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Successful High Court Challenge | Unexplained Wealth Orders | Rosenblatt Financial Crime Team

22nd April 2020

It was announced on 8th April 2020 that two members of Kazakhstan’s political elite had won a High Court challenge against Unexplained Wealth Orders.

Rosenblatt’s Financial Crime Team are regularly instructed by companies and individuals who find themselves subject to Unexplained Wealth Orders.

Rosenblatt’s Financial Crime Team outlines the latest judgment made by the High Court following applications for Unexplained Wealth Orders made by the National Crime Agency (“NCA”) against three luxury London homes.  This included a mansion on north London’s “Billionaire’s Row”.

The Applications made by the National Crime Agency | Rosenblatt’s Financial Crime Team

The NCA obtained orders to seize property valued at more than £80m, owned by the daughter and grandson of the former Kazakh president, Nursultan Nazarbayev.

The application was based on the suspicion the three properties were bought with the Proceeds of Crime.  This was money belonging to the now deceased Rakhat Aliyev a senior official of the government of Kazakhstan who died in an Austrian prison awaiting trial on charges of murder.

The beneficial owners of the homes, Nurali Aliyev and his mother, Dariga Nazarbayeva a leading Kazakh politician both denied any wrongdoing.  It was submitted that they could prove independent and legitimate wealth for these property investments.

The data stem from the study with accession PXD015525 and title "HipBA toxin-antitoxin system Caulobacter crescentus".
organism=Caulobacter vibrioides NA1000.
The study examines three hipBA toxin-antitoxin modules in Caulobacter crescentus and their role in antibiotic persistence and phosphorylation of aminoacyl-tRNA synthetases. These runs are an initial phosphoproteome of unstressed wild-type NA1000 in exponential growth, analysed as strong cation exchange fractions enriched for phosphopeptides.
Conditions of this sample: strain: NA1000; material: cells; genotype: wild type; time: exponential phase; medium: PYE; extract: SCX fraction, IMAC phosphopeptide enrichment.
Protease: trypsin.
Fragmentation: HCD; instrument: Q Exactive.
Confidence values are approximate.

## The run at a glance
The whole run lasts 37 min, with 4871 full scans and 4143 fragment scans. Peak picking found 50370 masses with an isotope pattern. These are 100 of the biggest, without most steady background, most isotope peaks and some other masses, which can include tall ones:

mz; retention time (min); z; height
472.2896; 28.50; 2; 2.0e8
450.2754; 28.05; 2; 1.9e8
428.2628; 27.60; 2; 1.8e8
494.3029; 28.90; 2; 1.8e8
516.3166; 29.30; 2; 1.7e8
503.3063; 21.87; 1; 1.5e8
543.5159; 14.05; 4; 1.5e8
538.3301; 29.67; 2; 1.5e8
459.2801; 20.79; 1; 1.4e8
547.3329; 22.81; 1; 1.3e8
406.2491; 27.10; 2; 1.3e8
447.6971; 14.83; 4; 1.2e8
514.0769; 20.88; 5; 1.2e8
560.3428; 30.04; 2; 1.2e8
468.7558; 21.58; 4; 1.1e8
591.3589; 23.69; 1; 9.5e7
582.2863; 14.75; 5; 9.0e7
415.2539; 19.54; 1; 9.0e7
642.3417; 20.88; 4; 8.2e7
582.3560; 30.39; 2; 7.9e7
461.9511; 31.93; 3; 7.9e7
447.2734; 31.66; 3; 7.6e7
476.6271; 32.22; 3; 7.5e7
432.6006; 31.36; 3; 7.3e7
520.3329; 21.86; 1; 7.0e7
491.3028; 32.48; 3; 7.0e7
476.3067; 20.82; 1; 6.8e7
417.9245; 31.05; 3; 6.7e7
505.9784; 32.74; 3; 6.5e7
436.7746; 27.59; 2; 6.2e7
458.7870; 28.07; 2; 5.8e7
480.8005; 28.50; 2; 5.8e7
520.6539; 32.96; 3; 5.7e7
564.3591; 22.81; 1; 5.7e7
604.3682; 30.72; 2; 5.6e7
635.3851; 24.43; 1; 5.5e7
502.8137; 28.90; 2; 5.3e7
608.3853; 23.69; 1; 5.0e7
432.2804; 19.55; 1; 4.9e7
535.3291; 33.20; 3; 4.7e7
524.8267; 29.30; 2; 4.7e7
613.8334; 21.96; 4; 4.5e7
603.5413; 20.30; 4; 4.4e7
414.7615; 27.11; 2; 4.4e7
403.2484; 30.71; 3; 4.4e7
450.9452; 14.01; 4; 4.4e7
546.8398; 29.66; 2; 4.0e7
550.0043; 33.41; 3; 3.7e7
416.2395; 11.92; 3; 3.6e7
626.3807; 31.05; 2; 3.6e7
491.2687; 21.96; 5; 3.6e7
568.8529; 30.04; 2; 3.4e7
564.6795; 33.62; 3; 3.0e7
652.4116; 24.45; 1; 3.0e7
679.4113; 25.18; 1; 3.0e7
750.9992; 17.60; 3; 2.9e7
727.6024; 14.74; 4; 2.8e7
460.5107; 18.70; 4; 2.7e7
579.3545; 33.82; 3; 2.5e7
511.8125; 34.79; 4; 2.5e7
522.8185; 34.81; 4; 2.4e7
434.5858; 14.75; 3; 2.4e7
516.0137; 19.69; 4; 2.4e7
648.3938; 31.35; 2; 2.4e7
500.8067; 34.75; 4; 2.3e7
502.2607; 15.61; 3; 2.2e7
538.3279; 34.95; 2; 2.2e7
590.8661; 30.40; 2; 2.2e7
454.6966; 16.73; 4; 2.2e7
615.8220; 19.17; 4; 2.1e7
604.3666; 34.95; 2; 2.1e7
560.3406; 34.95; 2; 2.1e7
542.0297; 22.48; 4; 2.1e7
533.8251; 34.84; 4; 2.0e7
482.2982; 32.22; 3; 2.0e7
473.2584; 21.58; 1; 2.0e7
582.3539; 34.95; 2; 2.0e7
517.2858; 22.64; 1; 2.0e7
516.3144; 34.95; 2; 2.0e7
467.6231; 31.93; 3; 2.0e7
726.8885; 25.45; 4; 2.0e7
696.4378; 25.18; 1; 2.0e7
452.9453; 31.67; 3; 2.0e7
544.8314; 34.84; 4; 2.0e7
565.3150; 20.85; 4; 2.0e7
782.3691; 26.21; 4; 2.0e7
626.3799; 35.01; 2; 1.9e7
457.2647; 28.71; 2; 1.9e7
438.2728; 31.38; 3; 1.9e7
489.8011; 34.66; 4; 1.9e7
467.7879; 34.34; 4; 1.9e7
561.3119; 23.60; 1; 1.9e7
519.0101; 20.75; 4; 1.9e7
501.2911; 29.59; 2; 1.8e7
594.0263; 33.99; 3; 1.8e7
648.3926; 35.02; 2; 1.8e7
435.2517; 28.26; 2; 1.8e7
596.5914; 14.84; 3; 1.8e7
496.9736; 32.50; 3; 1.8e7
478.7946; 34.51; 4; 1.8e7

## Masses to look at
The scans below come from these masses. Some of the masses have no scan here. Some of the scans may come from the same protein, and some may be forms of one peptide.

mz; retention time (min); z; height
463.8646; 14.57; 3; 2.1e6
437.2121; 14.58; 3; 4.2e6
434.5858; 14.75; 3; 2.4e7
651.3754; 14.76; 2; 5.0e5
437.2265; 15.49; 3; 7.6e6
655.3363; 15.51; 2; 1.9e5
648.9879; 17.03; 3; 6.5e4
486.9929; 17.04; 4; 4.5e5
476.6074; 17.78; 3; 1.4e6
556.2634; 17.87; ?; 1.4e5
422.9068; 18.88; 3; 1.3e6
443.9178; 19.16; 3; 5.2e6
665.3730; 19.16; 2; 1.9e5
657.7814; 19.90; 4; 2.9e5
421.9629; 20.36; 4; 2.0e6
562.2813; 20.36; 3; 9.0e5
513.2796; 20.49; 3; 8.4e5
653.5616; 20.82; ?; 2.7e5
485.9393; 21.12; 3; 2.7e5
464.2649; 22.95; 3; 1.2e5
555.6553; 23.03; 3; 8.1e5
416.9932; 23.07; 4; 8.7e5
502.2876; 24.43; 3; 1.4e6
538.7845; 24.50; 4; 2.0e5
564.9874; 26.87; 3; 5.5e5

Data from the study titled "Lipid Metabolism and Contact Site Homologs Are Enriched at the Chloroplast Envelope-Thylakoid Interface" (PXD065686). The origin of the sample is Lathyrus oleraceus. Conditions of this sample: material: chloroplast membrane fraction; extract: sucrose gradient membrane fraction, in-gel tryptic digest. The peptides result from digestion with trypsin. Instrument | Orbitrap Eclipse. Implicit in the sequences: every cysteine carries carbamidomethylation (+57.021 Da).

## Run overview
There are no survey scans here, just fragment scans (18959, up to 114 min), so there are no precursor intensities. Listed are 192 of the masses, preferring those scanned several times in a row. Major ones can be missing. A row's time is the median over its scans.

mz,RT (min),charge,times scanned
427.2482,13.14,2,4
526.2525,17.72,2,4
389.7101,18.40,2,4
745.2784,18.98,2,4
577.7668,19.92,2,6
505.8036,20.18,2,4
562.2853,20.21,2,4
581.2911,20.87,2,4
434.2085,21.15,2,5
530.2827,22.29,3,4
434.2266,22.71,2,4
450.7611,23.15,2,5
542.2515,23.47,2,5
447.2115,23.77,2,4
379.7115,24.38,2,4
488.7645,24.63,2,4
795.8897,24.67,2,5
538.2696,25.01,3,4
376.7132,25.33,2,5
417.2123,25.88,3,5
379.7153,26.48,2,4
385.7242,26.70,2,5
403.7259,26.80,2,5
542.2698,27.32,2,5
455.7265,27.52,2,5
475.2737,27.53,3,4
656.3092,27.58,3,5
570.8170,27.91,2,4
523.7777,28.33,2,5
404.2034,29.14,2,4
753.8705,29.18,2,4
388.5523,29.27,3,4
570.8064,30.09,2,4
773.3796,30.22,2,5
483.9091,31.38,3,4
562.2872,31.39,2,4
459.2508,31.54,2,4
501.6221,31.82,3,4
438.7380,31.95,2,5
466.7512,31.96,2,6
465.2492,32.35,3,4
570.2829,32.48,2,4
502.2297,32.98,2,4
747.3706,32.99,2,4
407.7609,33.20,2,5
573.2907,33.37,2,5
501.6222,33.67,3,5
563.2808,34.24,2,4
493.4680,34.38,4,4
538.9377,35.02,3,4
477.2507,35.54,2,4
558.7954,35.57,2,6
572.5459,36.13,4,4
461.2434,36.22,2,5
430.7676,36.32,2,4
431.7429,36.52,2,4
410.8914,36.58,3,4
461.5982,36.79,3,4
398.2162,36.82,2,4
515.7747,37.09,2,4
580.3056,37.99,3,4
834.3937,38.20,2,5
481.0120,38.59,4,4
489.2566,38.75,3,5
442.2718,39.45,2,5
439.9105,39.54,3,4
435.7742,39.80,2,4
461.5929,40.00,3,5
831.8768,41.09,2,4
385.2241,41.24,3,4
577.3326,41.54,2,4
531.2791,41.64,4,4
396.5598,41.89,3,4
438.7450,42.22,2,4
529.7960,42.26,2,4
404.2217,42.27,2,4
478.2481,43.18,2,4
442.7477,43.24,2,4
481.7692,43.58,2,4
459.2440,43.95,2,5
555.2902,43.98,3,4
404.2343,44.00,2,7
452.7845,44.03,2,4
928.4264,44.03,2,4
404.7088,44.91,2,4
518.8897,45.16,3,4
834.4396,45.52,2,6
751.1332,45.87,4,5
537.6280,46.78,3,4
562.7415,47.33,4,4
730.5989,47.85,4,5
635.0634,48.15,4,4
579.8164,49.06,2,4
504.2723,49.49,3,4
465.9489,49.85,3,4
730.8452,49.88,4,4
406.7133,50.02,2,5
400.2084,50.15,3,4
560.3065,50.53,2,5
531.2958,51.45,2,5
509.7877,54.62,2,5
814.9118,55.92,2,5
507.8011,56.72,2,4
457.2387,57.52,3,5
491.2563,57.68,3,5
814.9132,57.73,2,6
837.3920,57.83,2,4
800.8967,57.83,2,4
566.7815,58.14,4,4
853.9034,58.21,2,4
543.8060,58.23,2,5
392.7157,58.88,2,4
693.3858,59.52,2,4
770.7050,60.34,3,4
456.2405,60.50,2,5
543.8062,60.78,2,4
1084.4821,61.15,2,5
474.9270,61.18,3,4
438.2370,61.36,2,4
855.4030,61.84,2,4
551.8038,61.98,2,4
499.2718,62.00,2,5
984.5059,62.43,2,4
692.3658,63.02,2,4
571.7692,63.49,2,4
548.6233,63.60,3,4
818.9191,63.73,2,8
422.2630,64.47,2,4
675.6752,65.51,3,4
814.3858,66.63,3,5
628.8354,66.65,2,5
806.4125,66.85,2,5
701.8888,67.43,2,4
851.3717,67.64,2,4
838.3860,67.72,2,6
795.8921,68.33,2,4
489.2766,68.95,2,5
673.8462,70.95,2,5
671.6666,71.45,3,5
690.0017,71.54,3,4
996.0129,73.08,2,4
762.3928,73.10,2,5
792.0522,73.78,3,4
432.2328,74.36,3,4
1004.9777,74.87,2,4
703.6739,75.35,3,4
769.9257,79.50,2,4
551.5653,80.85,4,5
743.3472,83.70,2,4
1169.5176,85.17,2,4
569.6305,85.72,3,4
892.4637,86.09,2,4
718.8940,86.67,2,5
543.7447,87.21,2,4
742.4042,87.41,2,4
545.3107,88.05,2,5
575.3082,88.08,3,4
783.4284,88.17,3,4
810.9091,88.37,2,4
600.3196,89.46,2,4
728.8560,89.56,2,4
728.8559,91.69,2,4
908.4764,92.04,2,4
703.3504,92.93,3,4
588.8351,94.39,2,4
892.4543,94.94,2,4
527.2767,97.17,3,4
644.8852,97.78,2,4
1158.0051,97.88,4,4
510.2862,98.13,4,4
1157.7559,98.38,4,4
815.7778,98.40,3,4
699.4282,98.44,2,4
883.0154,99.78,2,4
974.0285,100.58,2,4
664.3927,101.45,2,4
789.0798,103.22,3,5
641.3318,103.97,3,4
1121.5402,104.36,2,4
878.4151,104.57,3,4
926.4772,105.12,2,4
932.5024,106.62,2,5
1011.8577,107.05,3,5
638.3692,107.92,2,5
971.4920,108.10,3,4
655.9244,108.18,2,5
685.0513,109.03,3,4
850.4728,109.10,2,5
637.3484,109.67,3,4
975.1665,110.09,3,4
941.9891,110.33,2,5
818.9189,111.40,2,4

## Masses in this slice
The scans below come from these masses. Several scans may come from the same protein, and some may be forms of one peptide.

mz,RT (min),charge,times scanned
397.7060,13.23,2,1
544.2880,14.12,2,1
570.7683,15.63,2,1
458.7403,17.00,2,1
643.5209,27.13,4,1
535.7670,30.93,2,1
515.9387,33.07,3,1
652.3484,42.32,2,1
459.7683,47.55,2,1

An application was made to the High Court to discharge the Unexplained Wealth Orders.

What are Unexplained Wealth Orders? | Rosenblatt’s Financial Crime Team Explains

The new powers of “unexplained wealth orders” commenced on 31st January 2018, following the passing of the Criminal Finances Act 2017.

The High Court, may on application made by an enforcement authority, make an Unexplained Wealth Order in respect of any property if the court is satisfied that the respondent holds the property, the value of the property is greater than £50,000 and there is reasonable grounds for suspecting that the known sources of the respondent’s lawfully obtained income would have been insufficient for the purposes of enabling the respondent to obtain the property.

The court must also be satisfied that the respondent is a politically exposed person, or there are reasonable grounds for suspecting the respondent, is or has been, involved in serious crime (whether in the UK or elsewhere), or a person connected with the respondent is, or has been, so involved.

The Orders can require owners to disclose how they managed to buy a luxury asset such as a property.  If the enforcement authority are not satisfied with the explanation provided, an application to the court can be made to confiscate the asset.

The High Court Judgment | Rosenblatt Financial Crime Team

Mrs Justice Lang granted the applications to discharge the Orders and ruled that the NCA’s case was “flawed by inadequate investigation into some obvious lines of enquiry”.

The NCA is filing an appeal against the judgment made.  The head of the NCA’s national economic crime centre, Graeme Biggar stated:

“The NCA is tenacious.  We have been very clear that we will use all the legislation at our disposal to pursue suspected illicit finance and will continue to do so”.

Rosenblatt can help

Rosenblatt has a wealth or experience in financial crime legal work and is uniquely placed to support clients financial crime needs, from the investigatory stage to trial and defending any court orders made in the interim, as part of criminal proceedings.

Contact us

Should you wish to discuss the services we offer further please contact Frances Murray at frances.murray@rosenblatt-law.co.uk or 07384 917 915.